(Conversation recorded on January 2nd, 2022)

Show Summary

On this episode, petroleum geologist Arthur Berman returns to unpack the development and drawbacks of ‘peak oil’. Art explains how our institutions have redefined what is considered oil, which has created an illusion of constantly growing oil production. The reality is that – circa 2023 – fully 40% of what is called oil is comprised of things that are ‘not oil’. What does this imply for global peak oil? Is peak oil, an observation which has been around for decades and repeatedly proven ‘wrong’, even relevant today? Is a specific ‘peak’ date even helpful or should we be focusing on the logical implications of a declining primary resource for global economies? And then, what should we do?

About Arthur Berman

Arthur E. Berman is a petroleum geologist with 36 years of oil and gas industry experience. He is an expert on U.S. shale plays and is currently consulting for several E&P companies and capital groups in the energy sector.

To watch this video episode on Youtube https://youtu.be/CDBJdQnjE2o

Show Notes and Links to learn more:

PDF Powerpoint used in the show

00:40 – Art Berman website, The Oil Drum + TGS Podcast Part 1 and Part 2

04:20 What is peak oil

05:38 Shale plays

07:46 Oil as the master resource

09:43M King Hubbert, Howard Scott

10:53M King Hubbert 1956 speech

11:54 Kjell Aleklett – Resilience

12:29 With no new drilling, all the current producing wells are declining at 6% per year *More recently updated to 8%*

13:19 Nate’s PhD writing

15:52 Low of 5% of energy going back to the energy production sector in 1999, now up to 10%+ (Figure 1)

16:00Oil Drum Article of Modeling Oil Depletion Using EIA data

18:42 – Slide #1

18:45Peak oil likely to have been November 2018

19:14$-37/per barrel oil prices

19:53 – Slide #1

21:32USA surpassing 2018 peaks

21:40 – Slide #2

22:26 – Slide #3

23:08 How is natural gas different from oil/petroleum

23:39Refinery gain 

23:51 – Slide #3

24:10 40% of what the IEA/EIA calls oil is not actually oil

25:20Large component of natural gas plant liquids is ethane, which is used to make baggies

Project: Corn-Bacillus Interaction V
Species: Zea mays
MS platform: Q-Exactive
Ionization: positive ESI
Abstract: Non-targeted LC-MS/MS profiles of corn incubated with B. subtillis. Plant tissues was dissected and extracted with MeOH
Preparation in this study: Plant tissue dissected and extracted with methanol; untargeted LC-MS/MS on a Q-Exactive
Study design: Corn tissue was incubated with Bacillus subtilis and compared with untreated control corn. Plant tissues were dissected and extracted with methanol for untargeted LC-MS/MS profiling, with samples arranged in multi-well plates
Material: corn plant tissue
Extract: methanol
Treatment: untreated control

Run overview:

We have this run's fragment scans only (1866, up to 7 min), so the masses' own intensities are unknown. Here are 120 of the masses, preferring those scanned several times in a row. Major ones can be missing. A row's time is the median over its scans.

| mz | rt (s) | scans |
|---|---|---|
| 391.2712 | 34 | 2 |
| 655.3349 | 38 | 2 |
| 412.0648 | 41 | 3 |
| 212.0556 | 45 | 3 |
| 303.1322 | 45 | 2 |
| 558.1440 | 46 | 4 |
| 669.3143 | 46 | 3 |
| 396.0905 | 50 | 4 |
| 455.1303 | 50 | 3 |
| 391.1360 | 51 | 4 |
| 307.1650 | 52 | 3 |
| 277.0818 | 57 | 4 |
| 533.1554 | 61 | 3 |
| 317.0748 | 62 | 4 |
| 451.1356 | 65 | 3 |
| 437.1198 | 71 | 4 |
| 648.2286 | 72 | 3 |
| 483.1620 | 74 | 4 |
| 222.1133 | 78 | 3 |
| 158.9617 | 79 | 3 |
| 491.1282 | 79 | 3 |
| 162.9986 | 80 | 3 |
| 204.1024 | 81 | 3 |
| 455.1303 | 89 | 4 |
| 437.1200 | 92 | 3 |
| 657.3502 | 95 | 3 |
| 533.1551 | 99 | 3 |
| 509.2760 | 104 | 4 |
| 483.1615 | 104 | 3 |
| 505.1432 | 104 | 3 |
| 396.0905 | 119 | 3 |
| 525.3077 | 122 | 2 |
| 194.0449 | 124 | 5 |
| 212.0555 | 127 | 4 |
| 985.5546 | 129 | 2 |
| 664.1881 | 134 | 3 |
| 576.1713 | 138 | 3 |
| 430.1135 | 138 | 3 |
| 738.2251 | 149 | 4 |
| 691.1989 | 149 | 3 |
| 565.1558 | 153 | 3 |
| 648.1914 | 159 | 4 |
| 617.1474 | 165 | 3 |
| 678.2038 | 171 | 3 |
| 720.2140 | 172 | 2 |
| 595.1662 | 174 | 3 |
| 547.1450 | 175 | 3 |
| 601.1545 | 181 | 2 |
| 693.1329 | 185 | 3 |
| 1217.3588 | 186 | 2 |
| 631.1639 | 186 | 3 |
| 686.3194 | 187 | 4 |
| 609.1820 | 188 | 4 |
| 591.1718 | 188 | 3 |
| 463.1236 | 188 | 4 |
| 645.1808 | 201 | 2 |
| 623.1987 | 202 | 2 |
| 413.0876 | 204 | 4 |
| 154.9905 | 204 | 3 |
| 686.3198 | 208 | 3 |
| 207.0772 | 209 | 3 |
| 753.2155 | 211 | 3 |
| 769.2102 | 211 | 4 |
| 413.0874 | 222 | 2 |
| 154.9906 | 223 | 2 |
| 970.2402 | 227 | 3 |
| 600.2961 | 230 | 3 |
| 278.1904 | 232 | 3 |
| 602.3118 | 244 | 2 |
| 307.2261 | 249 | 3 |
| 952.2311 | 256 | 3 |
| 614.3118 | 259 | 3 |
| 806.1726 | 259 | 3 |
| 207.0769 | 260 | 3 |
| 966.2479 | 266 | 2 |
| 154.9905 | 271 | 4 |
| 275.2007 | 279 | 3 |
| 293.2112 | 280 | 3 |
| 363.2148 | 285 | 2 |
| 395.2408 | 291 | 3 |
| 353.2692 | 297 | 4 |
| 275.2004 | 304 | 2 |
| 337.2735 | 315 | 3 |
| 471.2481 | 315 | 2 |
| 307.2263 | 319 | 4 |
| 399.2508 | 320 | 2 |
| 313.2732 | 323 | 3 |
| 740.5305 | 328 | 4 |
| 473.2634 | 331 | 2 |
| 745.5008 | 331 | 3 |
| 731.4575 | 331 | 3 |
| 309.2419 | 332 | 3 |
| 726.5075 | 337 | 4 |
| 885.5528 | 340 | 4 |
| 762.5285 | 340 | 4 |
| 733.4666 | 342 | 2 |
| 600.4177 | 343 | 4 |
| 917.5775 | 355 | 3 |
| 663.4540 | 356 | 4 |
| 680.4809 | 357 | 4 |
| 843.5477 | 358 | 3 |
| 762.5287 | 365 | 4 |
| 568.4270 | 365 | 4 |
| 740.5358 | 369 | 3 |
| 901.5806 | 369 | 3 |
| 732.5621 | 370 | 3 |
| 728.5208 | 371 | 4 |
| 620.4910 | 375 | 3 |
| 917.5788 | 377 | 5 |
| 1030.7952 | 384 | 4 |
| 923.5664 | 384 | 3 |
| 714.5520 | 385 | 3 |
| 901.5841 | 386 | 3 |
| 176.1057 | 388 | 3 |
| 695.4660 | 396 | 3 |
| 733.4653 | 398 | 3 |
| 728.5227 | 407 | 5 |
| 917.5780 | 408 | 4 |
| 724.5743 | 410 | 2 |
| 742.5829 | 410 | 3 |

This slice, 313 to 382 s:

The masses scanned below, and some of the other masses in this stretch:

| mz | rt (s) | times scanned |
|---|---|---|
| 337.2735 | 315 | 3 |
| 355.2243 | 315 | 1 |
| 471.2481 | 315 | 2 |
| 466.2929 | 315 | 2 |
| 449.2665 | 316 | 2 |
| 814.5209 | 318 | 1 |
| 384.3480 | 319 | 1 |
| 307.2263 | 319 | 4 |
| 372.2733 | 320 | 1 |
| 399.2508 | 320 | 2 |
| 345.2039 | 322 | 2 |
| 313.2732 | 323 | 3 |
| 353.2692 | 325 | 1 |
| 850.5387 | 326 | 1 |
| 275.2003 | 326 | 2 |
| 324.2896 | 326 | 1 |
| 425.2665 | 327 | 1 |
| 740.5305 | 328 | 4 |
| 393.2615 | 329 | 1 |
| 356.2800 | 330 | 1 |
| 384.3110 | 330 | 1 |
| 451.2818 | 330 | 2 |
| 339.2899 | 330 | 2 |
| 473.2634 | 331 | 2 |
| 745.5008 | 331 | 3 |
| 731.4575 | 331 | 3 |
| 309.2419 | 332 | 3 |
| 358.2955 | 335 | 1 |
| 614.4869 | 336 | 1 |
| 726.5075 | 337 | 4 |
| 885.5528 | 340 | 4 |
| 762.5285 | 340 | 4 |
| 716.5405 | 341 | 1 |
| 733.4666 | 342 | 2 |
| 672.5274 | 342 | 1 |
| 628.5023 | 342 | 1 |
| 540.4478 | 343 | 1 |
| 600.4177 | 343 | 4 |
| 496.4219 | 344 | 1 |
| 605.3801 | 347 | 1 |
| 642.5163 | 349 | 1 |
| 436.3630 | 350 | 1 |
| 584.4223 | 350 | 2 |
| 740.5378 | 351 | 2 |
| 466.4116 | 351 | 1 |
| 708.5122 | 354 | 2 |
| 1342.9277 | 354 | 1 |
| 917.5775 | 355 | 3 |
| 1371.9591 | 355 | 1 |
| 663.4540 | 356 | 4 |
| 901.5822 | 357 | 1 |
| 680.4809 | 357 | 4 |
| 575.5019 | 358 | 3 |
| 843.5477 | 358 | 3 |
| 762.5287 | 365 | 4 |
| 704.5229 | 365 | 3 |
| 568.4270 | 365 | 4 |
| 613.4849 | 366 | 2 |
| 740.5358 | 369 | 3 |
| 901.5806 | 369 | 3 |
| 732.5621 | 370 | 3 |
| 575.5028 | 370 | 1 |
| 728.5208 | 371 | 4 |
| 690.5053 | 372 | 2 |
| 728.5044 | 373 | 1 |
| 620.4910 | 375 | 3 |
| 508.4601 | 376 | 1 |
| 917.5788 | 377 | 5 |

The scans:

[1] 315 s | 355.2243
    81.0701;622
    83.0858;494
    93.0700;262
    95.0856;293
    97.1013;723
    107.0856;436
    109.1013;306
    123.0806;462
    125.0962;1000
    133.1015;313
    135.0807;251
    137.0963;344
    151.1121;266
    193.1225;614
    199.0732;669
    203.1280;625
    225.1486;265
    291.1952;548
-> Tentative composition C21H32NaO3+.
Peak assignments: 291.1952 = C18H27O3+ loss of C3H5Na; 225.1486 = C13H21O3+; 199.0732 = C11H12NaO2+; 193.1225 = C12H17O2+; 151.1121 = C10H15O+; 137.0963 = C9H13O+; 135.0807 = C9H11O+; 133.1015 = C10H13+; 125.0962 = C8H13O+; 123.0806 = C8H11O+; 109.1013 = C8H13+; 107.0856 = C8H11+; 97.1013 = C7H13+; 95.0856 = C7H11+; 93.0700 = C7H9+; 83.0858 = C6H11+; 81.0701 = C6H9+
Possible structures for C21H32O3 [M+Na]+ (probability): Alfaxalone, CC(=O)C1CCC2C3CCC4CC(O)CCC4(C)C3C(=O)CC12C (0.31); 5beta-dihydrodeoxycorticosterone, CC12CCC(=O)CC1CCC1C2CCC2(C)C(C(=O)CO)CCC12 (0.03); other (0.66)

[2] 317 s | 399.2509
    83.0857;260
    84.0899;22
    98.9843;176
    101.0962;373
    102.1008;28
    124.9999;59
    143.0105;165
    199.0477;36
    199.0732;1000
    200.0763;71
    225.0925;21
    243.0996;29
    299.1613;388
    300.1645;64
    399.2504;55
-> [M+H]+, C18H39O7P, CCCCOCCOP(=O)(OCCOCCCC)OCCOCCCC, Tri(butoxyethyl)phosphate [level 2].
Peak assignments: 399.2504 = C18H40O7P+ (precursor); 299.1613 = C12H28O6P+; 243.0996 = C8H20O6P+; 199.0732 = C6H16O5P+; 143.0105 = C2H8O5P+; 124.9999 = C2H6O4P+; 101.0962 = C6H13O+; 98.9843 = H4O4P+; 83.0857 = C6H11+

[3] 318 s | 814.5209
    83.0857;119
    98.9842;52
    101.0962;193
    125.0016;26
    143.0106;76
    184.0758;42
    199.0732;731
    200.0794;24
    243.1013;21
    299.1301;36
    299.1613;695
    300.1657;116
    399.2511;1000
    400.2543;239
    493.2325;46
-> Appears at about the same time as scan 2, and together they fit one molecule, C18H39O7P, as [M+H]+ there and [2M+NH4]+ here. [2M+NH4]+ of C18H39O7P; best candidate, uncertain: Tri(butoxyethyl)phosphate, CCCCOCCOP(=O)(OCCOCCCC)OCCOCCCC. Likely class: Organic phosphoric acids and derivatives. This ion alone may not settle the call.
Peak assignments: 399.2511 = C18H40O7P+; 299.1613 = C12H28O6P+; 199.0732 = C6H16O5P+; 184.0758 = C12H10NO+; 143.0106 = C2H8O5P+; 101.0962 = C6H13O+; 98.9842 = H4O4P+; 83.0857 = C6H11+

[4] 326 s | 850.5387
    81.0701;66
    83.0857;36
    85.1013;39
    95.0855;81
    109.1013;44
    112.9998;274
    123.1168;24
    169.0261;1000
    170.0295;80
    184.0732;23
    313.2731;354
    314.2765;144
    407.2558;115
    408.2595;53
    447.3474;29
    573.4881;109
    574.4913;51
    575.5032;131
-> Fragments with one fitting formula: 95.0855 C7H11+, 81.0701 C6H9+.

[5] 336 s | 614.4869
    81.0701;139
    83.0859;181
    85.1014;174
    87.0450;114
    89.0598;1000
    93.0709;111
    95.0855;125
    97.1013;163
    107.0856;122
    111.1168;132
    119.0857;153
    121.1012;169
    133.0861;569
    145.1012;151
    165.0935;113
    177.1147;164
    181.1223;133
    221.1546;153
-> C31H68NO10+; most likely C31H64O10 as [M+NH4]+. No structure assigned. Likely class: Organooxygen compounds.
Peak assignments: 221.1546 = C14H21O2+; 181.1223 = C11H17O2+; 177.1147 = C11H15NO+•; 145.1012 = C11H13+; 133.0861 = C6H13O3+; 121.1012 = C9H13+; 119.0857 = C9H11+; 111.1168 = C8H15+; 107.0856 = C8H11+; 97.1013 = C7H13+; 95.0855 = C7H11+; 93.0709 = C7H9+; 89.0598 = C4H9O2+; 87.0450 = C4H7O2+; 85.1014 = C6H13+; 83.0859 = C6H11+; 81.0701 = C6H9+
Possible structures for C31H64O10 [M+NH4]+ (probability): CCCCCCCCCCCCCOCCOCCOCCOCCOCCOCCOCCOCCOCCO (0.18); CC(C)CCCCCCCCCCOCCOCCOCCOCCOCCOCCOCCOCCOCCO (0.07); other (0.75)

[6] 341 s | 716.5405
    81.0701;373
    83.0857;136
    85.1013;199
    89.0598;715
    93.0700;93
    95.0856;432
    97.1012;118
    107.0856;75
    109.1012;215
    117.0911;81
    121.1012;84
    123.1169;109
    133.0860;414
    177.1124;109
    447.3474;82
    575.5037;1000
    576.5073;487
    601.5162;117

26:25Oil is extremely energy dense, natural gas is 33% less energy dense than oil

27:36 Hedonic Adjustment

27:54NGL is 30% of what we consider oil production in the US

28:26 – Slide #8

28:35Natural gas liquefaction during extraction

29:09LNG process

31:57Different components of natural gas

32:24Natural Gas Plant Liquids

34:28 The hardest part of find new oil is the deepness – and correlating increasing heat/pressure

35:30 Types of crude oil and their qualities

36:36 – Slide #9

39:44What is NGPL used for

40:40 – Slide #13

40:50 Half the world oil consumption has been used since 1990

42:45The US oil supply is extremely light

42:55The US has reduced oil imports over last decades

43:07The US exports 3 million barrels, and imports 6-7 million barrels of heavy oil

43:50Diesel can have a greater energy content than Crude oil

44:08– Slide #11

46:00Ethanol is 40% of the heat content of that of Crude oil

48:52 – Slide #10

50:20 – Slide #14

51:20 Ethanol

52:38Nate’s piece in Nature Science journal (2005)

53:30Ethanol mixed fuels don’t take your car as far

54:56 – Slide #8

1:02:20Peak demand

1:03:31 Shell launched an investigation of M King Hubbert to prove him wrong

1:03:52Malthus, Paul Ehrlich (TGS Episode)

1:06:47Almost all of the fossil energy alternatives make electricity, which is limited in function

 

Teaser photo credit: Syncrude’s Mildred Lake mine site and plant near Fort McMurrayAlberta. By TastyCakes is the photographer, Jamitzky subsequently equalized the colour. – Transferred from en.wikipedia to Commons., Public Domain, https://commons.wikimedia.org/w/index.php?curid=2004921